Somethings don't change.
|“Hi ya, Sugar,” Sally Bandworth said soft and sweet. She stood close, but not too close. She wasn't quite rubbing her boobs against the tweed of his left shoulder.
Henry had been about to bite into a precarious glob of sour-cream atop a celery-stick.
“Hi!” he said, sounding like a man in a dentist-chair.
Henry didn't know who this woman was, but he liked how she talked. He liked that she was talking to him. He liked the way her eyes sprang back and forth between the sour-cream about to fall from his frozen in mid-air celery-stick, and him. Her eyes were the lightest color blue, and her boobs were about to pop outta her cocktail dress.
Who was this girl? He didn't care. He made a quick decision; a decision quite foreign to any he had ever made before. He boldly redirected his celery-stick. His movement seemed effortless, as though it took no thought. It was something a “Ladies-Man” would do.
“Would you care for a bite?” he asked, unruffled, confident, thinking his luck was finally going to change on this festive New Year's Eve!
Henry Randolph Lester raised his pinkie finger ever so slightly and prepared to deliver a celery-stick with cream-cheese decisively between the waiting bee-stung red lips of a complete, and very drunk stranger who's boobs were about to pop out of her dress.
He watched her blue eyes grow mischievously wider. Her mouth began to open, slowly, like a drawbridge... Slowly, slowly, slowly wider...
His own mouth followed suit without Henry being aware of it.
Everything then seemed to come to a stop. The jazz music in mid-rift. Stopped. The drunk coming down the stairs pointing to his watch. Stopped. Across the living-room, the people on their feet counting down, “Six! Five! Four!” Stopped--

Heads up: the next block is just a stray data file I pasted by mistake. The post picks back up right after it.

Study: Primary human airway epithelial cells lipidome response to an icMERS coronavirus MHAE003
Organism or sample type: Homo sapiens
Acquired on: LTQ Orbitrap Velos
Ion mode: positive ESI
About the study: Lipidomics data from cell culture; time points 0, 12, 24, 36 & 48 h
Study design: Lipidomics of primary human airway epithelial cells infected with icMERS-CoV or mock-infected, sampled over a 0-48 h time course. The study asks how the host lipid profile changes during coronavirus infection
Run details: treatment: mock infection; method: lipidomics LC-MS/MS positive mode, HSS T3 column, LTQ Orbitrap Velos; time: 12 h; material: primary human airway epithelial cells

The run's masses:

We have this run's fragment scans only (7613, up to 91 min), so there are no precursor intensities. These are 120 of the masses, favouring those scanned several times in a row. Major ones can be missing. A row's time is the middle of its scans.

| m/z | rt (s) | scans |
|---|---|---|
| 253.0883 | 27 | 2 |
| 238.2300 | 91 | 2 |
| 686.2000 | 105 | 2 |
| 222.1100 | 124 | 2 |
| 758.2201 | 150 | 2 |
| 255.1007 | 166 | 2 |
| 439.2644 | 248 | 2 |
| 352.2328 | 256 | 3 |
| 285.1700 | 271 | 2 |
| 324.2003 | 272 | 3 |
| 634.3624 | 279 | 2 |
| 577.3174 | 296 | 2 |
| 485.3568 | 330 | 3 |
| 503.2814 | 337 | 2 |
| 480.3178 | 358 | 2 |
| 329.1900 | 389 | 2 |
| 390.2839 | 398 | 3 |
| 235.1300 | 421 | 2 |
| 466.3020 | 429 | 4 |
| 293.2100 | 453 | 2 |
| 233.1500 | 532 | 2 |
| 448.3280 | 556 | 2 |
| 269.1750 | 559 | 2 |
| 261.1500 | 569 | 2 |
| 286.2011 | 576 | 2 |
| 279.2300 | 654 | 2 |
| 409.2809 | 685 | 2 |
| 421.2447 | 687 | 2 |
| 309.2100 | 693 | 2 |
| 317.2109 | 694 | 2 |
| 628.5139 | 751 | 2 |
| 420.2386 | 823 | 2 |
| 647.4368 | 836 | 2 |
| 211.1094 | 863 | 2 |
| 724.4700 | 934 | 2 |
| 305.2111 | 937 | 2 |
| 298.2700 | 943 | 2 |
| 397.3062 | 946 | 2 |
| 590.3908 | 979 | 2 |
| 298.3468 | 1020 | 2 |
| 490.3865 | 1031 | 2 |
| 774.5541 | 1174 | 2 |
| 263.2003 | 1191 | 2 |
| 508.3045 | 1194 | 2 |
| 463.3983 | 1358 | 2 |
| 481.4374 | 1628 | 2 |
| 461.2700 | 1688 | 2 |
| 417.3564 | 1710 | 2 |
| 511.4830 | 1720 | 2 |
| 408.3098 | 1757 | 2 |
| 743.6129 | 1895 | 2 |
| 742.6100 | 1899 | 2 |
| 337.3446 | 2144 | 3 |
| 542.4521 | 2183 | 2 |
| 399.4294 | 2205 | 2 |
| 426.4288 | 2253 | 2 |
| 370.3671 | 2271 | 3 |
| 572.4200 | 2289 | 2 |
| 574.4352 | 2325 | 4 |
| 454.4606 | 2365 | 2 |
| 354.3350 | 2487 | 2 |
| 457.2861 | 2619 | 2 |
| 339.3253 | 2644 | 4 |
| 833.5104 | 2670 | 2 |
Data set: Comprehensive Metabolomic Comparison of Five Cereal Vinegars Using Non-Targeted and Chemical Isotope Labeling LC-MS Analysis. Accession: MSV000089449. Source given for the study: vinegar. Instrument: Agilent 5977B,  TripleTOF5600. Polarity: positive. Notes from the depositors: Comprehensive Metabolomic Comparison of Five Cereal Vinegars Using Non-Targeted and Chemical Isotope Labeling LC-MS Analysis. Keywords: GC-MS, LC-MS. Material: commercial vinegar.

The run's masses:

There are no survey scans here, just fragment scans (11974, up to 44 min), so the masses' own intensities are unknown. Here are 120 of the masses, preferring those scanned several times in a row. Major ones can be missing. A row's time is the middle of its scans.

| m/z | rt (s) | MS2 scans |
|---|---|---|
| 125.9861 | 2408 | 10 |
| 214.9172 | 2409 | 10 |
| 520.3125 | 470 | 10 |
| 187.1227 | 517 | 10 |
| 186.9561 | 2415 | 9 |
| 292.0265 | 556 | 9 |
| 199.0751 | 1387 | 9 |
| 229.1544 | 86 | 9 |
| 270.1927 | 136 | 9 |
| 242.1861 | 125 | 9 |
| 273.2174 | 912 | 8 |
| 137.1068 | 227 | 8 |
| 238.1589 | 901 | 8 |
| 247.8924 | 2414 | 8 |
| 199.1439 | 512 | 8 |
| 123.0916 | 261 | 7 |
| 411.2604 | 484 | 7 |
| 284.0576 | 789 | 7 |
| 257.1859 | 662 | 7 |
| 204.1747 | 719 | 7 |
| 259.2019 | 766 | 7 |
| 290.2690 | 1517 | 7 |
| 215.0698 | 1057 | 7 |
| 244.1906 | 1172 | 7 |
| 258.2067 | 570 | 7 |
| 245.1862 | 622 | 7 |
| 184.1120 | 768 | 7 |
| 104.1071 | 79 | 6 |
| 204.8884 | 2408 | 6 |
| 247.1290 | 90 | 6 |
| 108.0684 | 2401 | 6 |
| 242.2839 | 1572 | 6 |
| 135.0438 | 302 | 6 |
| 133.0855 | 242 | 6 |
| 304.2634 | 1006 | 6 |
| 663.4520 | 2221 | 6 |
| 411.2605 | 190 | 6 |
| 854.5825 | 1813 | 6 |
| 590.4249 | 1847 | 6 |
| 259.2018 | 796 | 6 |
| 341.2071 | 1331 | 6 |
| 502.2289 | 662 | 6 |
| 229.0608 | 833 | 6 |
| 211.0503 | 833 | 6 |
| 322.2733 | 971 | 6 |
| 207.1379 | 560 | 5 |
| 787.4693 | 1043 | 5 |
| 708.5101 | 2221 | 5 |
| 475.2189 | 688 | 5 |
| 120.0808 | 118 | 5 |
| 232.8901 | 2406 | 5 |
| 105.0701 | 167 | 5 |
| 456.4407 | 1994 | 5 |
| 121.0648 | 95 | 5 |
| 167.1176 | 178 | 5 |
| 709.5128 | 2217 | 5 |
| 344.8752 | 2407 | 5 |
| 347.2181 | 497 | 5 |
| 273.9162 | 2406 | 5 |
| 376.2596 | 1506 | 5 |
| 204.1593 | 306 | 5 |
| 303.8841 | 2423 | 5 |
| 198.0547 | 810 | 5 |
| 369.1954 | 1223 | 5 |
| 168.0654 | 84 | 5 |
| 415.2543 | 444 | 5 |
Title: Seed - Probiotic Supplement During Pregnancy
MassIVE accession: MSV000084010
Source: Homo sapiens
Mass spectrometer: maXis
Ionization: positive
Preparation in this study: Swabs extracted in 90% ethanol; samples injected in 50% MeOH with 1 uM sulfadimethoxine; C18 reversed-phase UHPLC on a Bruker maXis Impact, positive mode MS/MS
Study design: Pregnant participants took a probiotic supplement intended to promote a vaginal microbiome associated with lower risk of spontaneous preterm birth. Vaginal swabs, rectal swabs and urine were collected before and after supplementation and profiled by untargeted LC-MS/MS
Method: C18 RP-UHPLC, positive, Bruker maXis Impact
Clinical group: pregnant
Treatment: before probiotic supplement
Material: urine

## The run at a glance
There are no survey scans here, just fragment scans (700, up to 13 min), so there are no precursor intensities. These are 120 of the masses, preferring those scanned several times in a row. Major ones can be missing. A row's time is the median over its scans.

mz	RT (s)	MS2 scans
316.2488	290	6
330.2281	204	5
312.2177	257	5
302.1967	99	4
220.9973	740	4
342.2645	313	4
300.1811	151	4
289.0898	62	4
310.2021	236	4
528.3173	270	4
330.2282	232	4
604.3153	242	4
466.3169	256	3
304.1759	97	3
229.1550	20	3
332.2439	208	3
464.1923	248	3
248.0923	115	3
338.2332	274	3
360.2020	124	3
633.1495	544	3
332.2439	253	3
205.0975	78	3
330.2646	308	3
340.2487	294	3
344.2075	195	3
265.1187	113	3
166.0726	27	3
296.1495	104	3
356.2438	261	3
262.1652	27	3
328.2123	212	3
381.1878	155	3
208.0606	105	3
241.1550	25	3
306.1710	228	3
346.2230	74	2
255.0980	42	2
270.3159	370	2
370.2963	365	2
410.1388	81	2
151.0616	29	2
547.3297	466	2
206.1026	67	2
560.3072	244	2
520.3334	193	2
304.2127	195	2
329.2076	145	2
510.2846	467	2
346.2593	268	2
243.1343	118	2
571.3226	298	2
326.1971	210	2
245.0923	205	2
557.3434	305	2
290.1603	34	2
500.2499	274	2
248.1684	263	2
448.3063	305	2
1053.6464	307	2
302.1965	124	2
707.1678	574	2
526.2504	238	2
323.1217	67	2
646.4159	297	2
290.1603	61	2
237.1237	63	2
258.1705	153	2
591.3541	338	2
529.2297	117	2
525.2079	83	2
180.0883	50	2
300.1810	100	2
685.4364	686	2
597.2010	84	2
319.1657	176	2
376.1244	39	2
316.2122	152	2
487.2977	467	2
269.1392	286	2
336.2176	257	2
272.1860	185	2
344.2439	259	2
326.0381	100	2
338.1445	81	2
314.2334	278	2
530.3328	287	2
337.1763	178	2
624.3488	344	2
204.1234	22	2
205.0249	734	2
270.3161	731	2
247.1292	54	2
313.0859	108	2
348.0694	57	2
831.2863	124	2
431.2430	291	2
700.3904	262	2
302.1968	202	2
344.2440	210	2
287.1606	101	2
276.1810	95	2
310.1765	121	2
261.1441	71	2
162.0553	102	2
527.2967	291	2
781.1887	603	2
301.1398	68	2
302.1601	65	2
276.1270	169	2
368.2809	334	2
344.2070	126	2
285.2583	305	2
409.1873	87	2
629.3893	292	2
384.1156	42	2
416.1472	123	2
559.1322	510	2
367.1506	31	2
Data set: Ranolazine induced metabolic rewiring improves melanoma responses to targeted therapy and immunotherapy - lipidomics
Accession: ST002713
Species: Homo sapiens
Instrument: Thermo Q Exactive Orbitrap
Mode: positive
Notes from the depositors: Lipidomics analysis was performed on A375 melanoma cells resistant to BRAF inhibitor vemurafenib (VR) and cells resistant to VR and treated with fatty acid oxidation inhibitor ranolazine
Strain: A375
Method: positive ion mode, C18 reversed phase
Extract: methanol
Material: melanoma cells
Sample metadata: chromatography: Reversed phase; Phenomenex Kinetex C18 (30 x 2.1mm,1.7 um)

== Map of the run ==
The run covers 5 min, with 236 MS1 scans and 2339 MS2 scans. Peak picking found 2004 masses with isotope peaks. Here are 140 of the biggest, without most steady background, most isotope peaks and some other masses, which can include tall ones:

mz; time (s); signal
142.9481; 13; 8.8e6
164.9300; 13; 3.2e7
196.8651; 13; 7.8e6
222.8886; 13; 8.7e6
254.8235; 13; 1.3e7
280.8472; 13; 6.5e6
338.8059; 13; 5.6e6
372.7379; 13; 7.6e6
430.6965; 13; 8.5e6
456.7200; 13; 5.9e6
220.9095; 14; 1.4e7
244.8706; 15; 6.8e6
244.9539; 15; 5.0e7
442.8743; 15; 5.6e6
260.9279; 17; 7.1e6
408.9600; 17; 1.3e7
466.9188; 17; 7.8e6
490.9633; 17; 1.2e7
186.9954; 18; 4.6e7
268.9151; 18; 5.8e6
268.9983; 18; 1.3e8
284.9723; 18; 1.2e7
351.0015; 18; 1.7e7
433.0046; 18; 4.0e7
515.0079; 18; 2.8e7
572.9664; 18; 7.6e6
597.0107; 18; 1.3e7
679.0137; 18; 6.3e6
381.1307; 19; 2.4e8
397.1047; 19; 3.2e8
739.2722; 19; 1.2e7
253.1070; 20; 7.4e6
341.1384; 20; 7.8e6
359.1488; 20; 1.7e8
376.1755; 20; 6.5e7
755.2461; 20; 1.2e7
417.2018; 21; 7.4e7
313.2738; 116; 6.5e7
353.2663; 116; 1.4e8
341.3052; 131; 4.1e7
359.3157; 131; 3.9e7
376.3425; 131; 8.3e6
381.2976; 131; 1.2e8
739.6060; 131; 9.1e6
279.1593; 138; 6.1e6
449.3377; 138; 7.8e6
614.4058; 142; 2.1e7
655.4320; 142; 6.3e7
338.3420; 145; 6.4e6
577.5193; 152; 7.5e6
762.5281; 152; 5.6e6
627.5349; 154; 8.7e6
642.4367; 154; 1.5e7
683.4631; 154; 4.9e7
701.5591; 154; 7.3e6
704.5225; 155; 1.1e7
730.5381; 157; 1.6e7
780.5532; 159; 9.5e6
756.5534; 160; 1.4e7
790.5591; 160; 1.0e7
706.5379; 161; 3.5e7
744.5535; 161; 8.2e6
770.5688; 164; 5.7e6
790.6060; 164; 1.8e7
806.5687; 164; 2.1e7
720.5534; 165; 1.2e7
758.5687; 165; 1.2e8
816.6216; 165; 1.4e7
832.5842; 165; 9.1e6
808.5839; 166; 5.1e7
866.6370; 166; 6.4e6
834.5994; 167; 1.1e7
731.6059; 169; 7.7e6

Sally Bandworth looked at this guy she didn't know. Who the hell was he? She was tired of sleeping with just anybody... He was kinda cute in a business-preppy sort of way. He was nothing she was used to... But that was not a bad thing, was it?
The celery-stick slid not quite neatly inside her mouth. Her straight white teeth came down hard, biting cleanly. She smiled with her mouth closed, chewing, her eyes registering sublime contentment.
You could not have asked for a more delightful crunch of celery-stick if you tried. You couldn't stage a more perfect little smear of sour-cream to be left in any more vulnerable corner of an any more willing mouth.
“Three! Two! One!” the people in the living-room chanted.
It was at the stroke of midnight, and with everybody at the party calling together as one, “Happy New Year!” that Sally Bandworth desperately required a gallant, passionate, rescue kiss from this man she didn't know, had never seen before, but all the same, this man she had a very good feeling about. A new beginning. A new Sally Bandworth! Imagine that, dating a nice guy!
She stepped up closer to be kissed. She found an index-finger pointing in a circular fashion to the side of her mouth.
Henry pointed at the left side of her mouth and then pointed at the side of his own mouth, and then back toward hers again.
Sally licked the side of her mouth and the cream-cheese smear was gone from the corner of her mouth that Mr. Whosit was supposed to lick off, and the whole moment was past, and Sally went home that night on the back of a Flathead Harley with a flathead named Casper she knew well and despised for numerous and well-documented reasons.
Henry went home dizzy with self-loathing and firm in his belief that he was a loser and that he would remain a loser forever and ever and ever and ever!